Child Care (Amendment) Bill 2009 Instruction to Committee: Motion (Resumed)

The following motion was moved by the Minister for Children and Youth Affairs (Deputy Francis Fitzgerald):
That, pursuant to Standing Order 131, it be an instruction to the Committee to which the Child Care (Amendment) Bill 2009 may be recommitted in respect of certain amendments, that it has power to make provision in the Bill to amend Part 7A of the Health Act 2004 to provide for the powers under that Act to require the Health Service Executive to furnish, in the public interest, information and documents to the Minister for Children and Youth Affairs and consequent amendments to the Long Title to reflect the content of the Bill and to section 1 to amend the citations as required.

I thank the Deputies for their support for the motion to give the Department the legal right to request and receive information and documents from the HSE. That is important in the context of the establishing the Department. I also thank Members for supporting motion because it allows us to proceed to discuss the four relevant amendments.

Deputy Ó Caoláin quoted some of the advice I have received. As he will be aware, it states that section 45 is legally sound and it allows for the provision of aftercare, which is not discretionary. The HSE has an obligation to provide such care where there is a need for assistance. I have emphasised the importance of this in my contacts with the executive. I agree with him that the provision of an aftercare service is a vital element in seeking to achieve positive outcomes for young people leaving care.

I am determined to oversee the successful development of a national aftercare service. That is being reflected in the national aftercare policy being developed by the HSE. It is being developed in association with key stakeholders, including Focus Ireland, which was mentioned by Deputy McGrath, the voluntary sector and other interested groups. I accept there is a need to develop policy but we will have a national aftercare service. It will be formalised, as we need more consistent practice around the country in this regard. When they leave care, their needs do not end in a similar manner to children in ordinary families. When a child reaches the age of 18, there is not an immediate cut off. Every family knows that and it is no different for young people who have been in care. They need support and help, which varies from person to person.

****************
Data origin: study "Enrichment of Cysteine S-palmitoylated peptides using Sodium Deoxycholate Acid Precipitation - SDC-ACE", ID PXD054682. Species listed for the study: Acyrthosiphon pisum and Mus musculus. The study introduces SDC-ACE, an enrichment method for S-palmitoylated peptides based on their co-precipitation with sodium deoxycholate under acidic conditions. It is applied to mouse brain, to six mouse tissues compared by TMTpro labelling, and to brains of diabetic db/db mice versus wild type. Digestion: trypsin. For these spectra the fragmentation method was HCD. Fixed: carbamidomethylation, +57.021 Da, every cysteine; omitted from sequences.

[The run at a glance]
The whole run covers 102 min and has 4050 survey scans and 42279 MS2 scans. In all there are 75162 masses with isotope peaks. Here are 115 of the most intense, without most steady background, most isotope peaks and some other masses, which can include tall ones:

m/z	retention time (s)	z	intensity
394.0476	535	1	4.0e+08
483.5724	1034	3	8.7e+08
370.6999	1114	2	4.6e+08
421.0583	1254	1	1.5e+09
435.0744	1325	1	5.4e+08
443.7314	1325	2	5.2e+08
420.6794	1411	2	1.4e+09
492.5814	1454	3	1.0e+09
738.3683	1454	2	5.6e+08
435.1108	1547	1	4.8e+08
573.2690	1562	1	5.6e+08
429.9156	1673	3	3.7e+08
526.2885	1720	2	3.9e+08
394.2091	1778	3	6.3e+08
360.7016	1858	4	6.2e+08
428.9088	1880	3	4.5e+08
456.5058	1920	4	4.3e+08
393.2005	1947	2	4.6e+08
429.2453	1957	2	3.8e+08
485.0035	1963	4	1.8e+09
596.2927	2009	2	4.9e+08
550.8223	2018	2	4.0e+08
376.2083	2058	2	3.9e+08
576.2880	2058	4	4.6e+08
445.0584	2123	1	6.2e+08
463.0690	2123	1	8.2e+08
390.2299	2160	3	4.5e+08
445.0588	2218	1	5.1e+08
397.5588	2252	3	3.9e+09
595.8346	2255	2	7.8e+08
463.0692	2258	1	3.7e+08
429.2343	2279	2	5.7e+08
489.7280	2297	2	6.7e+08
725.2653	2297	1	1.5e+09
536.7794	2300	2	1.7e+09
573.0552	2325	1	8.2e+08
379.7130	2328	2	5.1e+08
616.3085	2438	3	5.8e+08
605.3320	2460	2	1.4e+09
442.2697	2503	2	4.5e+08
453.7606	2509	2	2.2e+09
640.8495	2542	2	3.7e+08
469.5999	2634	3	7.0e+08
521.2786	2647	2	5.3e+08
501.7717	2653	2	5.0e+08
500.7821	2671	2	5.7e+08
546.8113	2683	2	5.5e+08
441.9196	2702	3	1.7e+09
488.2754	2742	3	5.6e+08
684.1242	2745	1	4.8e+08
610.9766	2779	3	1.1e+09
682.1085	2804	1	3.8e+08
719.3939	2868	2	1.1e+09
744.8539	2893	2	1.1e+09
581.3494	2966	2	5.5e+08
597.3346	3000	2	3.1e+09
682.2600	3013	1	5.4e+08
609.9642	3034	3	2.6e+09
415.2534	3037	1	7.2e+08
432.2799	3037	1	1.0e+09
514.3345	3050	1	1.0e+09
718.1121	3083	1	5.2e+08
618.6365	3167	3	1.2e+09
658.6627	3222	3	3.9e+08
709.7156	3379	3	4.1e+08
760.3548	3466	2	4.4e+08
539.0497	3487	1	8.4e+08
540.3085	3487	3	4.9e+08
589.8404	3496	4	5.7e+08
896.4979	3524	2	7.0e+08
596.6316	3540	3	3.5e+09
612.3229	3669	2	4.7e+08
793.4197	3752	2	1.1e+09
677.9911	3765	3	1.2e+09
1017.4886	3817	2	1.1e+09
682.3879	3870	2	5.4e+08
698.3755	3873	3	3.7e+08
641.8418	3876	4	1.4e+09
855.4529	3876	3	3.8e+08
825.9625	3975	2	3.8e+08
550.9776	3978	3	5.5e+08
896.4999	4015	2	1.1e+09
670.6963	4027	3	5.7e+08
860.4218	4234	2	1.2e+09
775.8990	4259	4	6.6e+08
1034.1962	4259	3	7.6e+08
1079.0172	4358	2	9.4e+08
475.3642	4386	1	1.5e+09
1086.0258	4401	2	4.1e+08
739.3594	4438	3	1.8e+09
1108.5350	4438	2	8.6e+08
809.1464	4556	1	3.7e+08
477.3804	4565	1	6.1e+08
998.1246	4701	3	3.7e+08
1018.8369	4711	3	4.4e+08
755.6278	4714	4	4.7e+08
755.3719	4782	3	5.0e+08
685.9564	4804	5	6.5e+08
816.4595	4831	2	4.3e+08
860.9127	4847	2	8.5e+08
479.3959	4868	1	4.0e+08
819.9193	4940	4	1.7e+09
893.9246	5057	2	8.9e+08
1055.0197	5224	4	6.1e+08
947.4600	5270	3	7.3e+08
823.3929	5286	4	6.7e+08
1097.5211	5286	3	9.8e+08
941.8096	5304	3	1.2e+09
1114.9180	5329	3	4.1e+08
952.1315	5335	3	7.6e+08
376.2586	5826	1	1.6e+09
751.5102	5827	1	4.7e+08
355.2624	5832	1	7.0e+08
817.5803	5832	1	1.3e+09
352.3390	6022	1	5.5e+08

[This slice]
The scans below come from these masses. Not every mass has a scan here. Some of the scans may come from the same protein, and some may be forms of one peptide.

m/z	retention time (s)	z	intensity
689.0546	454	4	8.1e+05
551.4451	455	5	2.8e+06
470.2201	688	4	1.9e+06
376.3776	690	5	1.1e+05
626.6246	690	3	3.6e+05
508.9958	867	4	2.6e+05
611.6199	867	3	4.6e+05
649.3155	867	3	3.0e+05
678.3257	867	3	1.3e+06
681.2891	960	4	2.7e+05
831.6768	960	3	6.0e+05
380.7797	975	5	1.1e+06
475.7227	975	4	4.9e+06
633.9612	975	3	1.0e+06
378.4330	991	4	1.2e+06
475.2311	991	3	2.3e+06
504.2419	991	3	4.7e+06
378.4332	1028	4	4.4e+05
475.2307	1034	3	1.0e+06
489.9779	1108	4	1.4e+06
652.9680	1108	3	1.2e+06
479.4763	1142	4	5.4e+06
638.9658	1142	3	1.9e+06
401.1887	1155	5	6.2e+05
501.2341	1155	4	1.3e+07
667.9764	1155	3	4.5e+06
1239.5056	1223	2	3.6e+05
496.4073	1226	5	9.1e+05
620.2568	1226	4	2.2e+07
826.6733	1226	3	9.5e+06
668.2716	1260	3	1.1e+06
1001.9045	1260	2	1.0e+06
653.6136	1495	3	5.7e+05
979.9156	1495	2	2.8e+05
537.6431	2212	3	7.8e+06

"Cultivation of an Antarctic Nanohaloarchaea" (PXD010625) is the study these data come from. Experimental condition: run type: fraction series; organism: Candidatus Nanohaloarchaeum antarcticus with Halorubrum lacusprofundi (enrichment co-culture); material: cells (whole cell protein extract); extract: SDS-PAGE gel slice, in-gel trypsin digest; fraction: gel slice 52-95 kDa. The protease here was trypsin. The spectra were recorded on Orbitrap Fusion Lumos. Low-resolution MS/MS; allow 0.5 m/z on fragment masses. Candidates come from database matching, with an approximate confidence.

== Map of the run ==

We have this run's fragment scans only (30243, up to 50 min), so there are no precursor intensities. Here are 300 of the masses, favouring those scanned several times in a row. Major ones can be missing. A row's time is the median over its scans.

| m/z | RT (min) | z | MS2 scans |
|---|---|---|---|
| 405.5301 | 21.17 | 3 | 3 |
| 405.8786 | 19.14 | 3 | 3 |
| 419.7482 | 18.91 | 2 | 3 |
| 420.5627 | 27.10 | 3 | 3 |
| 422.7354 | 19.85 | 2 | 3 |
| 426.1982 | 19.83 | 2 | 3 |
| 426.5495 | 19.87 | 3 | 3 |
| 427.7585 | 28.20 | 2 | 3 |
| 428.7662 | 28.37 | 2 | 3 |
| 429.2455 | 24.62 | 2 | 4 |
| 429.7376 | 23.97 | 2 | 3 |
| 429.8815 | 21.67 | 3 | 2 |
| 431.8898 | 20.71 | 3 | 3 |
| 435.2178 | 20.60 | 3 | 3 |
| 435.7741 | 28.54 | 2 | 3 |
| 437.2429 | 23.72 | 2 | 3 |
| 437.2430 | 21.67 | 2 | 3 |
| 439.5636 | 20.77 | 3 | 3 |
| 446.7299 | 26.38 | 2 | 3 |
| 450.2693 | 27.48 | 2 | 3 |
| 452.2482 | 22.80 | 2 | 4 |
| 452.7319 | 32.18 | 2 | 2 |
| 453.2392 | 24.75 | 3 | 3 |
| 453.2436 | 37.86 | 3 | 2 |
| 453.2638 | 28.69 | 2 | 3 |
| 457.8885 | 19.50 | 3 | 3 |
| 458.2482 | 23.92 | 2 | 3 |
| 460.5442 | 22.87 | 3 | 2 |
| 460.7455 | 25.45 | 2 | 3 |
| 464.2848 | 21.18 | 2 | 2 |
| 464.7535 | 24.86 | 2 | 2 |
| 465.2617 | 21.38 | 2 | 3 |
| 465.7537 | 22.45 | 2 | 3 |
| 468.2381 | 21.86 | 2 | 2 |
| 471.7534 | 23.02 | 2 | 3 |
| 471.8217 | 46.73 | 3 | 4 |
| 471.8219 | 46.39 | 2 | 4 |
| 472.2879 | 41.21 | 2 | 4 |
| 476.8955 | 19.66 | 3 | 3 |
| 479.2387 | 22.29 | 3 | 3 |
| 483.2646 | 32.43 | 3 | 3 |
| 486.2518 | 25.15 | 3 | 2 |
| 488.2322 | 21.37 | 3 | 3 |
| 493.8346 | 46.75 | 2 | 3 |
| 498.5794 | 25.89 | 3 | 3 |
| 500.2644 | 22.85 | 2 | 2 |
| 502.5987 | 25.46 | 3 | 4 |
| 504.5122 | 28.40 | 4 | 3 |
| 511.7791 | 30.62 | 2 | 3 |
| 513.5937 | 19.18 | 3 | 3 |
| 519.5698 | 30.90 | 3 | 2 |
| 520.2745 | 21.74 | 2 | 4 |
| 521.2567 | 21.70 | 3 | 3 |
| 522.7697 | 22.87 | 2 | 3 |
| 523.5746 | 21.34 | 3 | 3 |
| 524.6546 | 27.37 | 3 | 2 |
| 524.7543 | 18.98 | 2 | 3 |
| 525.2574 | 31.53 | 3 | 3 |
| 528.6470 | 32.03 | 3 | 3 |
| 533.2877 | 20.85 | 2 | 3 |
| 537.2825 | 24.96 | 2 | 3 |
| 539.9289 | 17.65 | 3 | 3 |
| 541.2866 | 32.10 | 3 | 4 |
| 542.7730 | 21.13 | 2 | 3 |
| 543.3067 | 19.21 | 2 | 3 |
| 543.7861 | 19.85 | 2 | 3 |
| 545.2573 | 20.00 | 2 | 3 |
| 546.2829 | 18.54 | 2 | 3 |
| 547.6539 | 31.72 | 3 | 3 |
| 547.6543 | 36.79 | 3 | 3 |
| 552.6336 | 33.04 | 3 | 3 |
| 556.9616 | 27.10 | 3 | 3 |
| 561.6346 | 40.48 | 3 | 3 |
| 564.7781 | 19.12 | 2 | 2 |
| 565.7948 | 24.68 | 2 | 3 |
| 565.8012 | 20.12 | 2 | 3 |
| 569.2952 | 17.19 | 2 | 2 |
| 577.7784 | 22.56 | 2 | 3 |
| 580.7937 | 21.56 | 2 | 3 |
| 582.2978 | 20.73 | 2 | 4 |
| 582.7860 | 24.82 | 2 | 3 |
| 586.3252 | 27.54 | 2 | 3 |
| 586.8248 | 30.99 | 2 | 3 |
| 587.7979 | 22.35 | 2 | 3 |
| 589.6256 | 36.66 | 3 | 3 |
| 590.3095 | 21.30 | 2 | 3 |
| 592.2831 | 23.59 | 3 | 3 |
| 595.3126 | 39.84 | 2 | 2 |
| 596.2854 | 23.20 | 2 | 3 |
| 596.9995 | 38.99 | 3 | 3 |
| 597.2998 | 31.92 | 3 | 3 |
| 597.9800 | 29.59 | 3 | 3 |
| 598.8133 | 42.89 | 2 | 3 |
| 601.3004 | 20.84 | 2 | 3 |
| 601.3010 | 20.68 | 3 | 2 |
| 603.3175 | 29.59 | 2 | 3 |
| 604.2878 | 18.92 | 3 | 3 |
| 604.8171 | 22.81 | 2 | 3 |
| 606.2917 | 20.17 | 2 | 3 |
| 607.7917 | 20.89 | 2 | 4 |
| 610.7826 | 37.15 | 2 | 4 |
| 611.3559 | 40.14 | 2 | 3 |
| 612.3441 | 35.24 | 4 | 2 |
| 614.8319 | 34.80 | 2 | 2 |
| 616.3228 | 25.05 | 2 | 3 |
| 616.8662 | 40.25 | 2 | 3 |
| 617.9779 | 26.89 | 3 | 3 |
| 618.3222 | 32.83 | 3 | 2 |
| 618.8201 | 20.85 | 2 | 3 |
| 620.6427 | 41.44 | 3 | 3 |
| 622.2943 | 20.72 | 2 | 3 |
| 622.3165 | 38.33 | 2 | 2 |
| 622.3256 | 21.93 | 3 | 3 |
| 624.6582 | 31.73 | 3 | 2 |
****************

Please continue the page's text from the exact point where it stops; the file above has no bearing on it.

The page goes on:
There is an aftercare implementation group within the HSE, which includes a representative of EPIC, the organisation that works with young people who have been in care. Its experience is invaluable in informing the group's work, as it decides on what support services are needed. It is important to recognise that ten additional aftercare worker posts are being filled and their contracts will reflect a need for flexible working hours. This additional resource will, hopefully, make a difference as we seek to roll out a national after service. The HSE has been informed that the provision of such services is not discretionary. If a discretionary approach is adopted in some areas, the clear legal advice is the provision of aftercare under section 45 of the Child Care Act 1991 provides that where there is a need for assistance, such services should be provided.

I acknowledge there are resource implications for all the services the HSE provides. All State services are subject to resource availability but, clearly, the State has an obligation to young people who have been in care to provide ongoing support when they leave care. I will ask the HSE to carefully monitor the implementation of the provision. I am intent on ensuring there is a much improved aftercare service. There is much greater understanding now about the need for such a service and that is in no small part due to the work of the young people who have been in care and who are involved in EPIC and other organisations. They were willing to come forward and speak about their experiences in care and call for and demand such a service. They have created a debate on the need for aftercare that has received more and more attention. They are getting a response now from the statutory services that was not the case previously.

I note that in the North more detailed regulations on aftercare have been built into statute. That is something I wish to examine to see whether there is a need to have further legislation on aftercare. The advice currently is that section 45 of the Child Care Act does imply the statutory right to aftercare where an assessment of need has been made. However, I wish to examine that. We are talking about people who are more than 18 years of age so we are dealing with adults. In terms of legislation there are different requirements than under child care legislation such as we are discussing today. I hope Deputy Ó Caoláin understands that.

Question put and agreed to.